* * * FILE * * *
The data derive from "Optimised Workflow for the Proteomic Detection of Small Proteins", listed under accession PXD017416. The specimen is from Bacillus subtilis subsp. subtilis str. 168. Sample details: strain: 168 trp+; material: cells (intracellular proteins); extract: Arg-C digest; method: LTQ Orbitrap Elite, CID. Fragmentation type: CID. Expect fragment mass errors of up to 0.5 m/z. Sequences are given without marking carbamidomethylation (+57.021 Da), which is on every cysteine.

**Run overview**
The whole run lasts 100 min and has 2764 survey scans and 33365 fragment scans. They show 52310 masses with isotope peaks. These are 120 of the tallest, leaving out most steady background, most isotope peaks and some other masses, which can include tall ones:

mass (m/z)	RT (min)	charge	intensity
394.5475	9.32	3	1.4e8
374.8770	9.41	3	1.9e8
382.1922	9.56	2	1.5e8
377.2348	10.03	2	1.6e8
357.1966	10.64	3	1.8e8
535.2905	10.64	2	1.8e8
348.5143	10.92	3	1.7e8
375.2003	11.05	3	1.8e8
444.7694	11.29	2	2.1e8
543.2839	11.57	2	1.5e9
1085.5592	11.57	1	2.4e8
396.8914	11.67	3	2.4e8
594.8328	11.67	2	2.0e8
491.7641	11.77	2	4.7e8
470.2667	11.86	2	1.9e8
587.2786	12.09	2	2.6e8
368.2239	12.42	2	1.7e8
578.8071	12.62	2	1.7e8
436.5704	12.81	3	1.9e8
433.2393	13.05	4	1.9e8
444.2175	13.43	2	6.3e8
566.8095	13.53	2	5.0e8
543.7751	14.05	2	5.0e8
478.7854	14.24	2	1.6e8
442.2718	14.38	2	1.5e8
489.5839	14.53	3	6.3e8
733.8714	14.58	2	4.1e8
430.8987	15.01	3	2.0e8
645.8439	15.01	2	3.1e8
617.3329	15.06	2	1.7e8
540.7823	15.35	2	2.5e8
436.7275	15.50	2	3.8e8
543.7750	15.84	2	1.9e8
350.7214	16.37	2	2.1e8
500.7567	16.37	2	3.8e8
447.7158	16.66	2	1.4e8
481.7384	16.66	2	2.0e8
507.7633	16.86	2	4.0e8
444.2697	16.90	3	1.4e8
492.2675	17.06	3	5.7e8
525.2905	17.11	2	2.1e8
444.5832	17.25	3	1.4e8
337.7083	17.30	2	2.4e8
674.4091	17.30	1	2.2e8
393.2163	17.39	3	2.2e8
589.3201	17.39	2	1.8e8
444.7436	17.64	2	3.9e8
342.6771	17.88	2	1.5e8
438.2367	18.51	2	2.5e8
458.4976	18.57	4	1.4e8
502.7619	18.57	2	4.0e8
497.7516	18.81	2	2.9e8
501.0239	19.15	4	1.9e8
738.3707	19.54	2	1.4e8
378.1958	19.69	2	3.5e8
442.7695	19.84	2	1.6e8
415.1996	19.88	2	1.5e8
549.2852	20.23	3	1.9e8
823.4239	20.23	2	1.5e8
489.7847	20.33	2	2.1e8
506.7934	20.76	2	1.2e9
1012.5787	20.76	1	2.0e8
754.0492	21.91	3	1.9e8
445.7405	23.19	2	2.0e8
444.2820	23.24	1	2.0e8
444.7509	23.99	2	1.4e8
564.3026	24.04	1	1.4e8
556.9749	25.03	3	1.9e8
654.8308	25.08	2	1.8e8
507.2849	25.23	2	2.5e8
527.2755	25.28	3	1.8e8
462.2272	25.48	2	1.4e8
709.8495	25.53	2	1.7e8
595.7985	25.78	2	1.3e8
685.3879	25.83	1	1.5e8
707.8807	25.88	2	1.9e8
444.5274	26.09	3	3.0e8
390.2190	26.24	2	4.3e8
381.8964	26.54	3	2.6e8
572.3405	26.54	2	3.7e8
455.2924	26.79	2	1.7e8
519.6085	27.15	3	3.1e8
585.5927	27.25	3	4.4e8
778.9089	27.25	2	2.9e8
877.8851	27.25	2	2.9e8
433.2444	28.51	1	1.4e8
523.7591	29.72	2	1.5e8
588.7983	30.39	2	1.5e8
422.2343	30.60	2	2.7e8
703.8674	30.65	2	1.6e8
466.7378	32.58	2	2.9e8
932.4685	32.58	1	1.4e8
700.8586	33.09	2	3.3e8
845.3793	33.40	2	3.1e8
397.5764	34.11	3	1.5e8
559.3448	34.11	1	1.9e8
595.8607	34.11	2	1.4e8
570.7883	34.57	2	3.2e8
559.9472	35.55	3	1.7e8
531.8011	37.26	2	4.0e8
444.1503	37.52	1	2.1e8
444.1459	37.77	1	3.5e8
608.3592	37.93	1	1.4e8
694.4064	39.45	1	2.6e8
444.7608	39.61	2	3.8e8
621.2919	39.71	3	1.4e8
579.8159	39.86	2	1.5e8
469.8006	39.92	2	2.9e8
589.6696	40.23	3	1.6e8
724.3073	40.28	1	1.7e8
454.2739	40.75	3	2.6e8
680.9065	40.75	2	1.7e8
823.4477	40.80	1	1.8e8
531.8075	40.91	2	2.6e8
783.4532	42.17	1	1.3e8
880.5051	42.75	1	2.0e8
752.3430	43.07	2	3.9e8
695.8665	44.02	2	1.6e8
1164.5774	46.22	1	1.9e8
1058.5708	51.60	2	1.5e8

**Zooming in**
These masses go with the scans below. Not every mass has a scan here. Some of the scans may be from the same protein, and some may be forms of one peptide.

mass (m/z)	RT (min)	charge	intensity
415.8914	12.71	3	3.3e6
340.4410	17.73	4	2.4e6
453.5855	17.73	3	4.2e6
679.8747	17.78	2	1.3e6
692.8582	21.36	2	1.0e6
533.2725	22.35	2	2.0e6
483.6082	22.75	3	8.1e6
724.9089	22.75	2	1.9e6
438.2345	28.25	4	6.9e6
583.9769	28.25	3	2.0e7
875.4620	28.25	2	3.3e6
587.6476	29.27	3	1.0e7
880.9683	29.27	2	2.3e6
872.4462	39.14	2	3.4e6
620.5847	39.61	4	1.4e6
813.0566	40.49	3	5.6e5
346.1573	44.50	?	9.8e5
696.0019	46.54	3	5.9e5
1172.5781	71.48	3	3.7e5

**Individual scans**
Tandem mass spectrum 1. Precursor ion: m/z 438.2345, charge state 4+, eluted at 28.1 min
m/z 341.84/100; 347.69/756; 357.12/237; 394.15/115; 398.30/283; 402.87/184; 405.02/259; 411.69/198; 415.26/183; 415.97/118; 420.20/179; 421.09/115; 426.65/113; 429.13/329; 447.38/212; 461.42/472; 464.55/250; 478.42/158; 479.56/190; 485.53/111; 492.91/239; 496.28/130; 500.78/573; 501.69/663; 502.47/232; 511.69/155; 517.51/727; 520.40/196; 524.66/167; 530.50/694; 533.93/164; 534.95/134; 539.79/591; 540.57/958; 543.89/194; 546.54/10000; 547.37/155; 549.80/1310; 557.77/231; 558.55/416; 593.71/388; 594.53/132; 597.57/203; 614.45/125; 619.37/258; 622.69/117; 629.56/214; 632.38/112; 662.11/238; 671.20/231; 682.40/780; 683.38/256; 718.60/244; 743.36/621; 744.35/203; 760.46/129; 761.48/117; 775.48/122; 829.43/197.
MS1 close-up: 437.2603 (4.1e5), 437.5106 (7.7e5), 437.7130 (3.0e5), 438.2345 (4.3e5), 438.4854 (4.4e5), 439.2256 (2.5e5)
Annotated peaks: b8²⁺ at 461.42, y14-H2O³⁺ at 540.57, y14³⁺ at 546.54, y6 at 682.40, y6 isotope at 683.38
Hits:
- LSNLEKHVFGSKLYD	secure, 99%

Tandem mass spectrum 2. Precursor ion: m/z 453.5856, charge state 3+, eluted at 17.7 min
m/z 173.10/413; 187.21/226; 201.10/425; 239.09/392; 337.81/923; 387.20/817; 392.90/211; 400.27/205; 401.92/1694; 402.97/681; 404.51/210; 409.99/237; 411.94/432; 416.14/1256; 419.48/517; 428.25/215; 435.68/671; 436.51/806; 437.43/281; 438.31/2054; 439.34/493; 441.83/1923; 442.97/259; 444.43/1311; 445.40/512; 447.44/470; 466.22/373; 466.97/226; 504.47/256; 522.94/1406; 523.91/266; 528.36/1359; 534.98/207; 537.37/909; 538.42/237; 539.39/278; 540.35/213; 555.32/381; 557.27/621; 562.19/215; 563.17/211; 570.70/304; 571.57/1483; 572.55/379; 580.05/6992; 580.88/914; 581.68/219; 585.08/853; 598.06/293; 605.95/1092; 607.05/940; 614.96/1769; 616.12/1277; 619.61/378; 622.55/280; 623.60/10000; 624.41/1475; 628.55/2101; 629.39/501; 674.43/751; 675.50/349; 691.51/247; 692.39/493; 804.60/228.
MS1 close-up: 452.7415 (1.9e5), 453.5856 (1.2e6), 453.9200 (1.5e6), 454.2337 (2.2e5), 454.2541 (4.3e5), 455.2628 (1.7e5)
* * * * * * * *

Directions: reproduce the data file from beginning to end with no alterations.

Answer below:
The data derive from "Optimised Workflow for the Proteomic Detection of Small Proteins", listed under accession PXD017416. The specimen is from Bacillus subtilis subsp. subtilis str. 168. Sample details: strain: 168 trp+; material: cells (intracellular proteins); extract: Arg-C digest; method: LTQ Orbitrap Elite, CID. Fragmentation type: CID. Expect fragment mass errors of up to 0.5 m/z. Sequences are given without marking carbamidomethylation (+57.021 Da), which is on every cysteine.

**Run overview**
The whole run lasts 100 min and has 2764 survey scans and 33365 fragment scans. They show 52310 masses with isotope peaks. These are 120 of the tallest, leaving out most steady background, most isotope peaks and some other masses, which can include tall ones:

mass (m/z)	RT (min)	charge	intensity
394.5475	9.32	3	1.4e8
374.8770	9.41	3	1.9e8
382.1922	9.56	2	1.5e8
377.2348	10.03	2	1.6e8
357.1966	10.64	3	1.8e8
535.2905	10.64	2	1.8e8
348.5143	10.92	3	1.7e8
375.2003	11.05	3	1.8e8
444.7694	11.29	2	2.1e8
543.2839	11.57	2	1.5e9
1085.5592	11.57	1	2.4e8
396.8914	11.67	3	2.4e8
594.8328	11.67	2	2.0e8
491.7641	11.77	2	4.7e8
470.2667	11.86	2	1.9e8
587.2786	12.09	2	2.6e8
368.2239	12.42	2	1.7e8
578.8071	12.62	2	1.7e8
436.5704	12.81	3	1.9e8
433.2393	13.05	4	1.9e8
444.2175	13.43	2	6.3e8
566.8095	13.53	2	5.0e8
543.7751	14.05	2	5.0e8
478.7854	14.24	2	1.6e8
442.2718	14.38	2	1.5e8
489.5839	14.53	3	6.3e8
733.8714	14.58	2	4.1e8
430.8987	15.01	3	2.0e8
645.8439	15.01	2	3.1e8
617.3329	15.06	2	1.7e8
540.7823	15.35	2	2.5e8
436.7275	15.50	2	3.8e8
543.7750	15.84	2	1.9e8
350.7214	16.37	2	2.1e8
500.7567	16.37	2	3.8e8
447.7158	16.66	2	1.4e8
481.7384	16.66	2	2.0e8
507.7633	16.86	2	4.0e8
444.2697	16.90	3	1.4e8
492.2675	17.06	3	5.7e8
525.2905	17.11	2	2.1e8
444.5832	17.25	3	1.4e8
337.7083	17.30	2	2.4e8
674.4091	17.30	1	2.2e8
393.2163	17.39	3	2.2e8
589.3201	17.39	2	1.8e8
444.7436	17.64	2	3.9e8
342.6771	17.88	2	1.5e8
438.2367	18.51	2	2.5e8
458.4976	18.57	4	1.4e8
502.7619	18.57	2	4.0e8
497.7516	18.81	2	2.9e8
501.0239	19.15	4	1.9e8
738.3707	19.54	2	1.4e8
378.1958	19.69	2	3.5e8
442.7695	19.84	2	1.6e8
415.1996	19.88	2	1.5e8
549.2852	20.23	3	1.9e8
823.4239	20.23	2	1.5e8
489.7847	20.33	2	2.1e8
506.7934	20.76	2	1.2e9
1012.5787	20.76	1	2.0e8
754.0492	21.91	3	1.9e8
445.7405	23.19	2	2.0e8
444.2820	23.24	1	2.0e8
444.7509	23.99	2	1.4e8
564.3026	24.04	1	1.4e8
556.9749	25.03	3	1.9e8
654.8308	25.08	2	1.8e8
507.2849	25.23	2	2.5e8
527.2755	25.28	3	1.8e8
462.2272	25.48	2	1.4e8
709.8495	25.53	2	1.7e8
595.7985	25.78	2	1.3e8
685.3879	25.83	1	1.5e8
707.8807	25.88	2	1.9e8
444.5274	26.09	3	3.0e8
390.2190	26.24	2	4.3e8
381.8964	26.54	3	2.6e8
572.3405	26.54	2	3.7e8
455.2924	26.79	2	1.7e8
519.6085	27.15	3	3.1e8
585.5927	27.25	3	4.4e8
778.9089	27.25	2	2.9e8
877.8851	27.25	2	2.9e8
433.2444	28.51	1	1.4e8
523.7591	29.72	2	1.5e8
588.7983	30.39	2	1.5e8
422.2343	30.60	2	2.7e8
703.8674	30.65	2	1.6e8
466.7378	32.58	2	2.9e8
932.4685	32.58	1	1.4e8
700.8586	33.09	2	3.3e8
845.3793	33.40	2	3.1e8
397.5764	34.11	3	1.5e8
559.3448	34.11	1	1.9e8
595.8607	34.11	2	1.4e8
570.7883	34.57	2	3.2e8
559.9472	35.55	3	1.7e8
531.8011	37.26	2	4.0e8
444.1503	37.52	1	2.1e8
444.1459	37.77	1	3.5e8
608.3592	37.93	1	1.4e8
694.4064	39.45	1	2.6e8
444.7608	39.61	2	3.8e8
621.2919	39.71	3	1.4e8
579.8159	39.86	2	1.5e8
469.8006	39.92	2	2.9e8
589.6696	40.23	3	1.6e8
724.3073	40.28	1	1.7e8
454.2739	40.75	3	2.6e8
680.9065	40.75	2	1.7e8
823.4477	40.80	1	1.8e8
531.8075	40.91	2	2.6e8
783.4532	42.17	1	1.3e8
880.5051	42.75	1	2.0e8
752.3430	43.07	2	3.9e8
695.8665	44.02	2	1.6e8
1164.5774	46.22	1	1.9e8
1058.5708	51.60	2	1.5e8

**Zooming in**
These masses go with the scans below. Not every mass has a scan here. Some of the scans may be from the same protein, and some may be forms of one peptide.

mass (m/z)	RT (min)	charge	intensity
415.8914	12.71	3	3.3e6
340.4410	17.73	4	2.4e6
453.5855	17.73	3	4.2e6
679.8747	17.78	2	1.3e6
692.8582	21.36	2	1.0e6
533.2725	22.35	2	2.0e6
483.6082	22.75	3	8.1e6
724.9089	22.75	2	1.9e6
438.2345	28.25	4	6.9e6
583.9769	28.25	3	2.0e7
875.4620	28.25	2	3.3e6
587.6476	29.27	3	1.0e7
880.9683	29.27	2	2.3e6
872.4462	39.14	2	3.4e6
620.5847	39.61	4	1.4e6
813.0566	40.49	3	5.6e5
346.1573	44.50	?	9.8e5
696.0019	46.54	3	5.9e5
1172.5781	71.48	3	3.7e5

**Individual scans**
Tandem mass spectrum 1. Precursor ion: m/z 438.2345, charge state 4+, eluted at 28.1 min
m/z 341.84/100; 347.69/756; 357.12/237; 394.15/115; 398.30/283; 402.87/184; 405.02/259; 411.69/198; 415.26/183; 415.97/118; 420.20/179; 421.09/115; 426.65/113; 429.13/329; 447.38/212; 461.42/472; 464.55/250; 478.42/158; 479.56/190; 485.53/111; 492.91/239; 496.28/130; 500.78/573; 501.69/663; 502.47/232; 511.69/155; 517.51/727; 520.40/196; 524.66/167; 530.50/694; 533.93/164; 534.95/134; 539.79/591; 540.57/958; 543.89/194; 546.54/10000; 547.37/155; 549.80/1310; 557.77/231; 558.55/416; 593.71/388; 594.53/132; 597.57/203; 614.45/125; 619.37/258; 622.69/117; 629.56/214; 632.38/112; 662.11/238; 671.20/231; 682.40/780; 683.38/256; 718.60/244; 743.36/621; 744.35/203; 760.46/129; 761.48/117; 775.48/122; 829.43/197.
MS1 close-up: 437.2603 (4.1e5), 437.5106 (7.7e5), 437.7130 (3.0e5), 438.2345 (4.3e5), 438.4854 (4.4e5), 439.2256 (2.5e5)
Annotated peaks: b8²⁺ at 461.42, y14-H2O³⁺ at 540.57, y14³⁺ at 546.54, y6 at 682.40, y6 isotope at 683.38
Hits:
- LSNLEKHVFGSKLYD	secure, 99%

Tandem mass spectrum 2. Precursor ion: m/z 453.5856, charge state 3+, eluted at 17.7 min
m/z 173.10/413; 187.21/226; 201.10/425; 239.09/392; 337.81/923; 387.20/817; 392.90/211; 400.27/205; 401.92/1694; 402.97/681; 404.51/210; 409.99/237; 411.94/432; 416.14/1256; 419.48/517; 428.25/215; 435.68/671; 436.51/806; 437.43/281; 438.31/2054; 439.34/493; 441.83/1923; 442.97/259; 444.43/1311; 445.40/512; 447.44/470; 466.22/373; 466.97/226; 504.47/256; 522.94/1406; 523.91/266; 528.36/1359; 534.98/207; 537.37/909; 538.42/237; 539.39/278; 540.35/213; 555.32/381; 557.27/621; 562.19/215; 563.17/211; 570.70/304; 571.57/1483; 572.55/379; 580.05/6992; 580.88/914; 581.68/219; 585.08/853; 598.06/293; 605.95/1092; 607.05/940; 614.96/1769; 616.12/1277; 619.61/378; 622.55/280; 623.60/10000; 624.41/1475; 628.55/2101; 629.39/501; 674.43/751; 675.50/349; 691.51/247; 692.39/493; 804.60/228.
MS1 close-up: 452.7415 (1.9e5), 453.5856 (1.2e6), 453.9200 (1.5e6), 454.2337 (2.2e5), 454.2541 (4.3e5), 455.2628 (1.7e5)